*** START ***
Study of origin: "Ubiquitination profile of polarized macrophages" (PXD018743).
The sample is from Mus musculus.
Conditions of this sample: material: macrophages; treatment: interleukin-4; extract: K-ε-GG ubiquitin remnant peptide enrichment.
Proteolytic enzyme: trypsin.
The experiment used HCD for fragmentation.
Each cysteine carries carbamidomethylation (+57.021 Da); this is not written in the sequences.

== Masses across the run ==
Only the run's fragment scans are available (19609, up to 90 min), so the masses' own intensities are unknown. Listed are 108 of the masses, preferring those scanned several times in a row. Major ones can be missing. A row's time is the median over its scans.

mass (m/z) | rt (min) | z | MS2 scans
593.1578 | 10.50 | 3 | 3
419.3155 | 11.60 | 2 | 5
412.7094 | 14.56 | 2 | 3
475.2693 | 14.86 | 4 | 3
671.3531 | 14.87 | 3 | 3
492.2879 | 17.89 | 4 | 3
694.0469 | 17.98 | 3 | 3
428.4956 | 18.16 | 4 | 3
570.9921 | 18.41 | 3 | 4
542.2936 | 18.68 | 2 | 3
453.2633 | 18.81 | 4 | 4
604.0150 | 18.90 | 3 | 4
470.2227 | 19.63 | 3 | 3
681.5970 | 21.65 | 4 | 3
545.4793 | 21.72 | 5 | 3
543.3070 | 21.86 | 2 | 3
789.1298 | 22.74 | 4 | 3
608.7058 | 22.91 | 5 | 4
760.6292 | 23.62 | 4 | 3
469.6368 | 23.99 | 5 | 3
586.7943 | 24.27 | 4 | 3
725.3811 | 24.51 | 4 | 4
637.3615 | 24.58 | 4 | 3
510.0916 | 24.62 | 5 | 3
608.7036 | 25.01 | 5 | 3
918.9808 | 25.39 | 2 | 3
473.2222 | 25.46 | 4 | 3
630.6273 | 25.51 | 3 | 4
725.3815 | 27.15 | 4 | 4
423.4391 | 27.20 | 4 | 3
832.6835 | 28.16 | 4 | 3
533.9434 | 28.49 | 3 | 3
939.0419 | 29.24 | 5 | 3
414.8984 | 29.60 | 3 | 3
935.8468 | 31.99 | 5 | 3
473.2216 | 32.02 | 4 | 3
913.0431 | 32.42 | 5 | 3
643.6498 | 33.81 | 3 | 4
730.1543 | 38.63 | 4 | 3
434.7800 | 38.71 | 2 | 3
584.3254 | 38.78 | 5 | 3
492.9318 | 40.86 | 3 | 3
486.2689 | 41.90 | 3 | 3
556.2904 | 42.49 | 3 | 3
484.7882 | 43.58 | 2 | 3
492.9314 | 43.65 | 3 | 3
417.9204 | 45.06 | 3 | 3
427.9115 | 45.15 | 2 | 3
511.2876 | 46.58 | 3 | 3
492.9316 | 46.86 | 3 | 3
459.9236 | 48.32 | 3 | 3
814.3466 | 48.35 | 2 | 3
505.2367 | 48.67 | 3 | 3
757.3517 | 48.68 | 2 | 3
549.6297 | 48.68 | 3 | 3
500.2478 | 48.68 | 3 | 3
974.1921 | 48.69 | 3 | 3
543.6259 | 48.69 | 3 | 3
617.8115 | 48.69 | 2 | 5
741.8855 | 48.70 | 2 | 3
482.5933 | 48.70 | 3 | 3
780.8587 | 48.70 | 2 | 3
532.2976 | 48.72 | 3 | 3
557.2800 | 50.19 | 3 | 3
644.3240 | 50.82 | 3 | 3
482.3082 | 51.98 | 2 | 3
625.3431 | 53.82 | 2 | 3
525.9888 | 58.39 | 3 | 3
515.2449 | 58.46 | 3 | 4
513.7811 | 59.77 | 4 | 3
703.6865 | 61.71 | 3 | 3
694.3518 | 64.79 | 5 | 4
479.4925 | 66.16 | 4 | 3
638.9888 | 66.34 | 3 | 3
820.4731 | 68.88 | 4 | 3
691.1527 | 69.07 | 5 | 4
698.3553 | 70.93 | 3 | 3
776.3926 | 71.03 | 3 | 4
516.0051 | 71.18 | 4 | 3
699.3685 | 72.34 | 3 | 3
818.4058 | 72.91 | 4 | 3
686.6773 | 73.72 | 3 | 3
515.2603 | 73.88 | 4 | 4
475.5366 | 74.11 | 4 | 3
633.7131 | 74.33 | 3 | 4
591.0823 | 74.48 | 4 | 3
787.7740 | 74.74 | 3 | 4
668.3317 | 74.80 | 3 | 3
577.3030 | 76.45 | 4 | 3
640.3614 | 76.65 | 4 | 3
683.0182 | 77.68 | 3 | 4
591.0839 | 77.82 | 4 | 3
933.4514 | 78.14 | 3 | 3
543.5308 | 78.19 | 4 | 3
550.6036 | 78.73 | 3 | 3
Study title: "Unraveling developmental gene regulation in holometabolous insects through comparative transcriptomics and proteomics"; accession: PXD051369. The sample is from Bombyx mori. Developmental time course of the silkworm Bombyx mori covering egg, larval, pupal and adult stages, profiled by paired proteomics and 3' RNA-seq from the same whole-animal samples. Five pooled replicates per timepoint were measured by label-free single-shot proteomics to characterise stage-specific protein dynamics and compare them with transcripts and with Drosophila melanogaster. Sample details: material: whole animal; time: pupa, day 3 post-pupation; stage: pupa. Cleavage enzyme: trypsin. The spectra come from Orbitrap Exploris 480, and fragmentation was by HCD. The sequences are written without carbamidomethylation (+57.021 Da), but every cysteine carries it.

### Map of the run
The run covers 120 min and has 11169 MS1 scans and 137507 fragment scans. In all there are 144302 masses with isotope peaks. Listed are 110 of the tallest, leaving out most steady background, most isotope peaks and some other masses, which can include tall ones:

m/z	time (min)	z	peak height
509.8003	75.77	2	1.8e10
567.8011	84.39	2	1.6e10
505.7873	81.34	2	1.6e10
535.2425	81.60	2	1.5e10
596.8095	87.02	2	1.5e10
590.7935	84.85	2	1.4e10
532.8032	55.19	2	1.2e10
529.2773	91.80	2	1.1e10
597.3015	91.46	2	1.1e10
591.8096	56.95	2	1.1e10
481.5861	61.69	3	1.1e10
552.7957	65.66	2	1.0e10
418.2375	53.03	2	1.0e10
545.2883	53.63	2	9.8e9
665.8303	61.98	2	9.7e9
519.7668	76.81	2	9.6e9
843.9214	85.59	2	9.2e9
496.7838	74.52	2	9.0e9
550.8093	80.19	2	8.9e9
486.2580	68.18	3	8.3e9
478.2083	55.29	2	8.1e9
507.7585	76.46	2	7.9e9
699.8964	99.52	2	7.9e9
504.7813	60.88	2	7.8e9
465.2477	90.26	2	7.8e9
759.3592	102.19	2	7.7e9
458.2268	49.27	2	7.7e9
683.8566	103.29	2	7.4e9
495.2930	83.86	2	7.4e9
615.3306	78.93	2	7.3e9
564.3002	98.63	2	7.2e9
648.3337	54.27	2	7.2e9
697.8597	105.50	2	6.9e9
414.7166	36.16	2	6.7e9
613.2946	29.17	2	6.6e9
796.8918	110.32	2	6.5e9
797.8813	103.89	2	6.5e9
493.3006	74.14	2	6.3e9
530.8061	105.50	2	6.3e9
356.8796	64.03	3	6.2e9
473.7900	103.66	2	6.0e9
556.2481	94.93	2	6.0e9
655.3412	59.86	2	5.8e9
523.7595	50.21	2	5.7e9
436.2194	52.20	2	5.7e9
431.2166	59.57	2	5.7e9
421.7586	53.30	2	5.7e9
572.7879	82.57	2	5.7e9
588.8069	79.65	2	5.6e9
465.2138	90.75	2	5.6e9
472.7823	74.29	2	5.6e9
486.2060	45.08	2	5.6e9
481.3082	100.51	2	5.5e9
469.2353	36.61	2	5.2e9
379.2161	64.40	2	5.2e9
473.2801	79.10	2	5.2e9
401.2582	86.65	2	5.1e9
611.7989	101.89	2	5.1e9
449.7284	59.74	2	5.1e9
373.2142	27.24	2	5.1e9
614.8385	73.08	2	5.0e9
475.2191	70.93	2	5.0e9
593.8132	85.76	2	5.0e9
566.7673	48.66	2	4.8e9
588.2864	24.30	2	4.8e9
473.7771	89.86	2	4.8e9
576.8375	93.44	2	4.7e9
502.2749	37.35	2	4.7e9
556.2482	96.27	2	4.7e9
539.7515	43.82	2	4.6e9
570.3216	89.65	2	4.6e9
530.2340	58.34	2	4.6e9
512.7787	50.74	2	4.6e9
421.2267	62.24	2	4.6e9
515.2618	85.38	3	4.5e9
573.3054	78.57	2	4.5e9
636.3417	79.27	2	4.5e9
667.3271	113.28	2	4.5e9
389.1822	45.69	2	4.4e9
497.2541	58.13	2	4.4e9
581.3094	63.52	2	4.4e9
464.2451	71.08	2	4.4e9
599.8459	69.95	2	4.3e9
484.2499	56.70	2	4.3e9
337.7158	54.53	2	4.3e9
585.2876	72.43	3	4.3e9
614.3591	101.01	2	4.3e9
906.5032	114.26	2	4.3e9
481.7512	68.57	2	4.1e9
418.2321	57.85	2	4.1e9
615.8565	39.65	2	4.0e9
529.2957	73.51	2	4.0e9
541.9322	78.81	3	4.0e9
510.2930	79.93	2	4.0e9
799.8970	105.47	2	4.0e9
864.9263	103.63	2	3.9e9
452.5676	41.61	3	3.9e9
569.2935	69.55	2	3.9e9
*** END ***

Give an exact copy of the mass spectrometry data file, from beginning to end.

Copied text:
Study of origin: "Ubiquitination profile of polarized macrophages" (PXD018743).
The sample is from Mus musculus.
Conditions of this sample: material: macrophages; treatment: interleukin-4; extract: K-ε-GG ubiquitin remnant peptide enrichment.
Proteolytic enzyme: trypsin.
The experiment used HCD for fragmentation.
Each cysteine carries carbamidomethylation (+57.021 Da); this is not written in the sequences.

== Masses across the run ==
Only the run's fragment scans are available (19609, up to 90 min), so the masses' own intensities are unknown. Listed are 108 of the masses, preferring those scanned several times in a row. Major ones can be missing. A row's time is the median over its scans.

mass (m/z) | rt (min) | z | MS2 scans
593.1578 | 10.50 | 3 | 3
419.3155 | 11.60 | 2 | 5
412.7094 | 14.56 | 2 | 3
475.2693 | 14.86 | 4 | 3
671.3531 | 14.87 | 3 | 3
492.2879 | 17.89 | 4 | 3
694.0469 | 17.98 | 3 | 3
428.4956 | 18.16 | 4 | 3
570.9921 | 18.41 | 3 | 4
542.2936 | 18.68 | 2 | 3
453.2633 | 18.81 | 4 | 4
604.0150 | 18.90 | 3 | 4
470.2227 | 19.63 | 3 | 3
681.5970 | 21.65 | 4 | 3
545.4793 | 21.72 | 5 | 3
543.3070 | 21.86 | 2 | 3
789.1298 | 22.74 | 4 | 3
608.7058 | 22.91 | 5 | 4
760.6292 | 23.62 | 4 | 3
469.6368 | 23.99 | 5 | 3
586.7943 | 24.27 | 4 | 3
725.3811 | 24.51 | 4 | 4
637.3615 | 24.58 | 4 | 3
510.0916 | 24.62 | 5 | 3
608.7036 | 25.01 | 5 | 3
918.9808 | 25.39 | 2 | 3
473.2222 | 25.46 | 4 | 3
630.6273 | 25.51 | 3 | 4
725.3815 | 27.15 | 4 | 4
423.4391 | 27.20 | 4 | 3
832.6835 | 28.16 | 4 | 3
533.9434 | 28.49 | 3 | 3
939.0419 | 29.24 | 5 | 3
414.8984 | 29.60 | 3 | 3
935.8468 | 31.99 | 5 | 3
473.2216 | 32.02 | 4 | 3
913.0431 | 32.42 | 5 | 3
643.6498 | 33.81 | 3 | 4
730.1543 | 38.63 | 4 | 3
434.7800 | 38.71 | 2 | 3
584.3254 | 38.78 | 5 | 3
492.9318 | 40.86 | 3 | 3
486.2689 | 41.90 | 3 | 3
556.2904 | 42.49 | 3 | 3
484.7882 | 43.58 | 2 | 3
492.9314 | 43.65 | 3 | 3
417.9204 | 45.06 | 3 | 3
427.9115 | 45.15 | 2 | 3
511.2876 | 46.58 | 3 | 3
492.9316 | 46.86 | 3 | 3
459.9236 | 48.32 | 3 | 3
814.3466 | 48.35 | 2 | 3
505.2367 | 48.67 | 3 | 3
757.3517 | 48.68 | 2 | 3
549.6297 | 48.68 | 3 | 3
500.2478 | 48.68 | 3 | 3
974.1921 | 48.69 | 3 | 3
543.6259 | 48.69 | 3 | 3
617.8115 | 48.69 | 2 | 5
741.8855 | 48.70 | 2 | 3
482.5933 | 48.70 | 3 | 3
780.8587 | 48.70 | 2 | 3
532.2976 | 48.72 | 3 | 3
557.2800 | 50.19 | 3 | 3
644.3240 | 50.82 | 3 | 3
482.3082 | 51.98 | 2 | 3
625.3431 | 53.82 | 2 | 3
525.9888 | 58.39 | 3 | 3
515.2449 | 58.46 | 3 | 4
513.7811 | 59.77 | 4 | 3
703.6865 | 61.71 | 3 | 3
694.3518 | 64.79 | 5 | 4
479.4925 | 66.16 | 4 | 3
638.9888 | 66.34 | 3 | 3
820.4731 | 68.88 | 4 | 3
691.1527 | 69.07 | 5 | 4
698.3553 | 70.93 | 3 | 3
776.3926 | 71.03 | 3 | 4
516.0051 | 71.18 | 4 | 3
699.3685 | 72.34 | 3 | 3
818.4058 | 72.91 | 4 | 3
686.6773 | 73.72 | 3 | 3
515.2603 | 73.88 | 4 | 4
475.5366 | 74.11 | 4 | 3
633.7131 | 74.33 | 3 | 4
591.0823 | 74.48 | 4 | 3
787.7740 | 74.74 | 3 | 4
668.3317 | 74.80 | 3 | 3
577.3030 | 76.45 | 4 | 3
640.3614 | 76.65 | 4 | 3
683.0182 | 77.68 | 3 | 4
591.0839 | 77.82 | 4 | 3
933.4514 | 78.14 | 3 | 3
543.5308 | 78.19 | 4 | 3
550.6036 | 78.73 | 3 | 3
Study title: "Unraveling developmental gene regulation in holometabolous insects through comparative transcriptomics and proteomics"; accession: PXD051369. The sample is from Bombyx mori. Developmental time course of the silkworm Bombyx mori covering egg, larval, pupal and adult stages, profiled by paired proteomics and 3' RNA-seq from the same whole-animal samples. Five pooled replicates per timepoint were measured by label-free single-shot proteomics to characterise stage-specific protein dynamics and compare them with transcripts and with Drosophila melanogaster. Sample details: material: whole animal; time: pupa, day 3 post-pupation; stage: pupa. Cleavage enzyme: trypsin. The spectra come from Orbitrap Exploris 480, and fragmentation was by HCD. The sequences are written without carbamidomethylation (+57.021 Da), but every cysteine carries it.

### Map of the run
The run covers 120 min and has 11169 MS1 scans and 137507 fragment scans. In all there are 144302 masses with isotope peaks. Listed are 110 of the tallest, leaving out most steady background, most isotope peaks and some other masses, which can include tall ones:

m/z	time (min)	z	peak height
509.8003	75.77	2	1.8e10
567.8011	84.39	2	1.6e10
505.7873	81.34	2	1.6e10
535.2425	81.60	2	1.5e10
596.8095	87.02	2	1.5e10
590.7935	84.85	2	1.4e10
532.8032	55.19	2	1.2e10
529.2773	91.80	2	1.1e10
597.3015	91.46	2	1.1e10
591.8096	56.95	2	1.1e10
481.5861	61.69	3	1.1e10
552.7957	65.66	2	1.0e10
418.2375	53.03	2	1.0e10
545.2883	53.63	2	9.8e9
665.8303	61.98	2	9.7e9
519.7668	76.81	2	9.6e9
843.9214	85.59	2	9.2e9
496.7838	74.52	2	9.0e9
550.8093	80.19	2	8.9e9
486.2580	68.18	3	8.3e9
478.2083	55.29	2	8.1e9
507.7585	76.46	2	7.9e9
699.8964	99.52	2	7.9e9
504.7813	60.88	2	7.8e9
465.2477	90.26	2	7.8e9
759.3592	102.19	2	7.7e9
458.2268	49.27	2	7.7e9
683.8566	103.29	2	7.4e9
495.2930	83.86	2	7.4e9
615.3306	78.93	2	7.3e9
564.3002	98.63	2	7.2e9
648.3337	54.27	2	7.2e9
697.8597	105.50	2	6.9e9
414.7166	36.16	2	6.7e9
613.2946	29.17	2	6.6e9
796.8918	110.32	2	6.5e9
797.8813	103.89	2	6.5e9
493.3006	74.14	2	6.3e9
530.8061	105.50	2	6.3e9
356.8796	64.03	3	6.2e9
473.7900	103.66	2	6.0e9
556.2481	94.93	2	6.0e9
655.3412	59.86	2	5.8e9
523.7595	50.21	2	5.7e9
436.2194	52.20	2	5.7e9
431.2166	59.57	2	5.7e9
421.7586	53.30	2	5.7e9
572.7879	82.57	2	5.7e9
588.8069	79.65	2	5.6e9
465.2138	90.75	2	5.6e9
472.7823	74.29	2	5.6e9
486.2060	45.08	2	5.6e9
481.3082	100.51	2	5.5e9
469.2353	36.61	2	5.2e9
379.2161	64.40	2	5.2e9
473.2801	79.10	2	5.2e9
401.2582	86.65	2	5.1e9
611.7989	101.89	2	5.1e9
449.7284	59.74	2	5.1e9
373.2142	27.24	2	5.1e9
614.8385	73.08	2	5.0e9
475.2191	70.93	2	5.0e9
593.8132	85.76	2	5.0e9
566.7673	48.66	2	4.8e9
588.2864	24.30	2	4.8e9
473.7771	89.86	2	4.8e9
576.8375	93.44	2	4.7e9
502.2749	37.35	2	4.7e9
556.2482	96.27	2	4.7e9
539.7515	43.82	2	4.6e9
570.3216	89.65	2	4.6e9
530.2340	58.34	2	4.6e9
512.7787	50.74	2	4.6e9
421.2267	62.24	2	4.6e9
515.2618	85.38	3	4.5e9
573.3054	78.57	2	4.5e9
636.3417	79.27	2	4.5e9
667.3271	113.28	2	4.5e9
389.1822	45.69	2	4.4e9
497.2541	58.13	2	4.4e9
581.3094	63.52	2	4.4e9
464.2451	71.08	2	4.4e9
599.8459	69.95	2	4.3e9
484.2499	56.70	2	4.3e9
337.7158	54.53	2	4.3e9
585.2876	72.43	3	4.3e9
614.3591	101.01	2	4.3e9
906.5032	114.26	2	4.3e9
481.7512	68.57	2	4.1e9
418.2321	57.85	2	4.1e9
615.8565	39.65	2	4.0e9
529.2957	73.51	2	4.0e9
541.9322	78.81	3	4.0e9
510.2930	79.93	2	4.0e9
799.8970	105.47	2	4.0e9
864.9263	103.63	2	3.9e9
452.5676	41.61	3	3.9e9
569.2935	69.55	2	3.9e9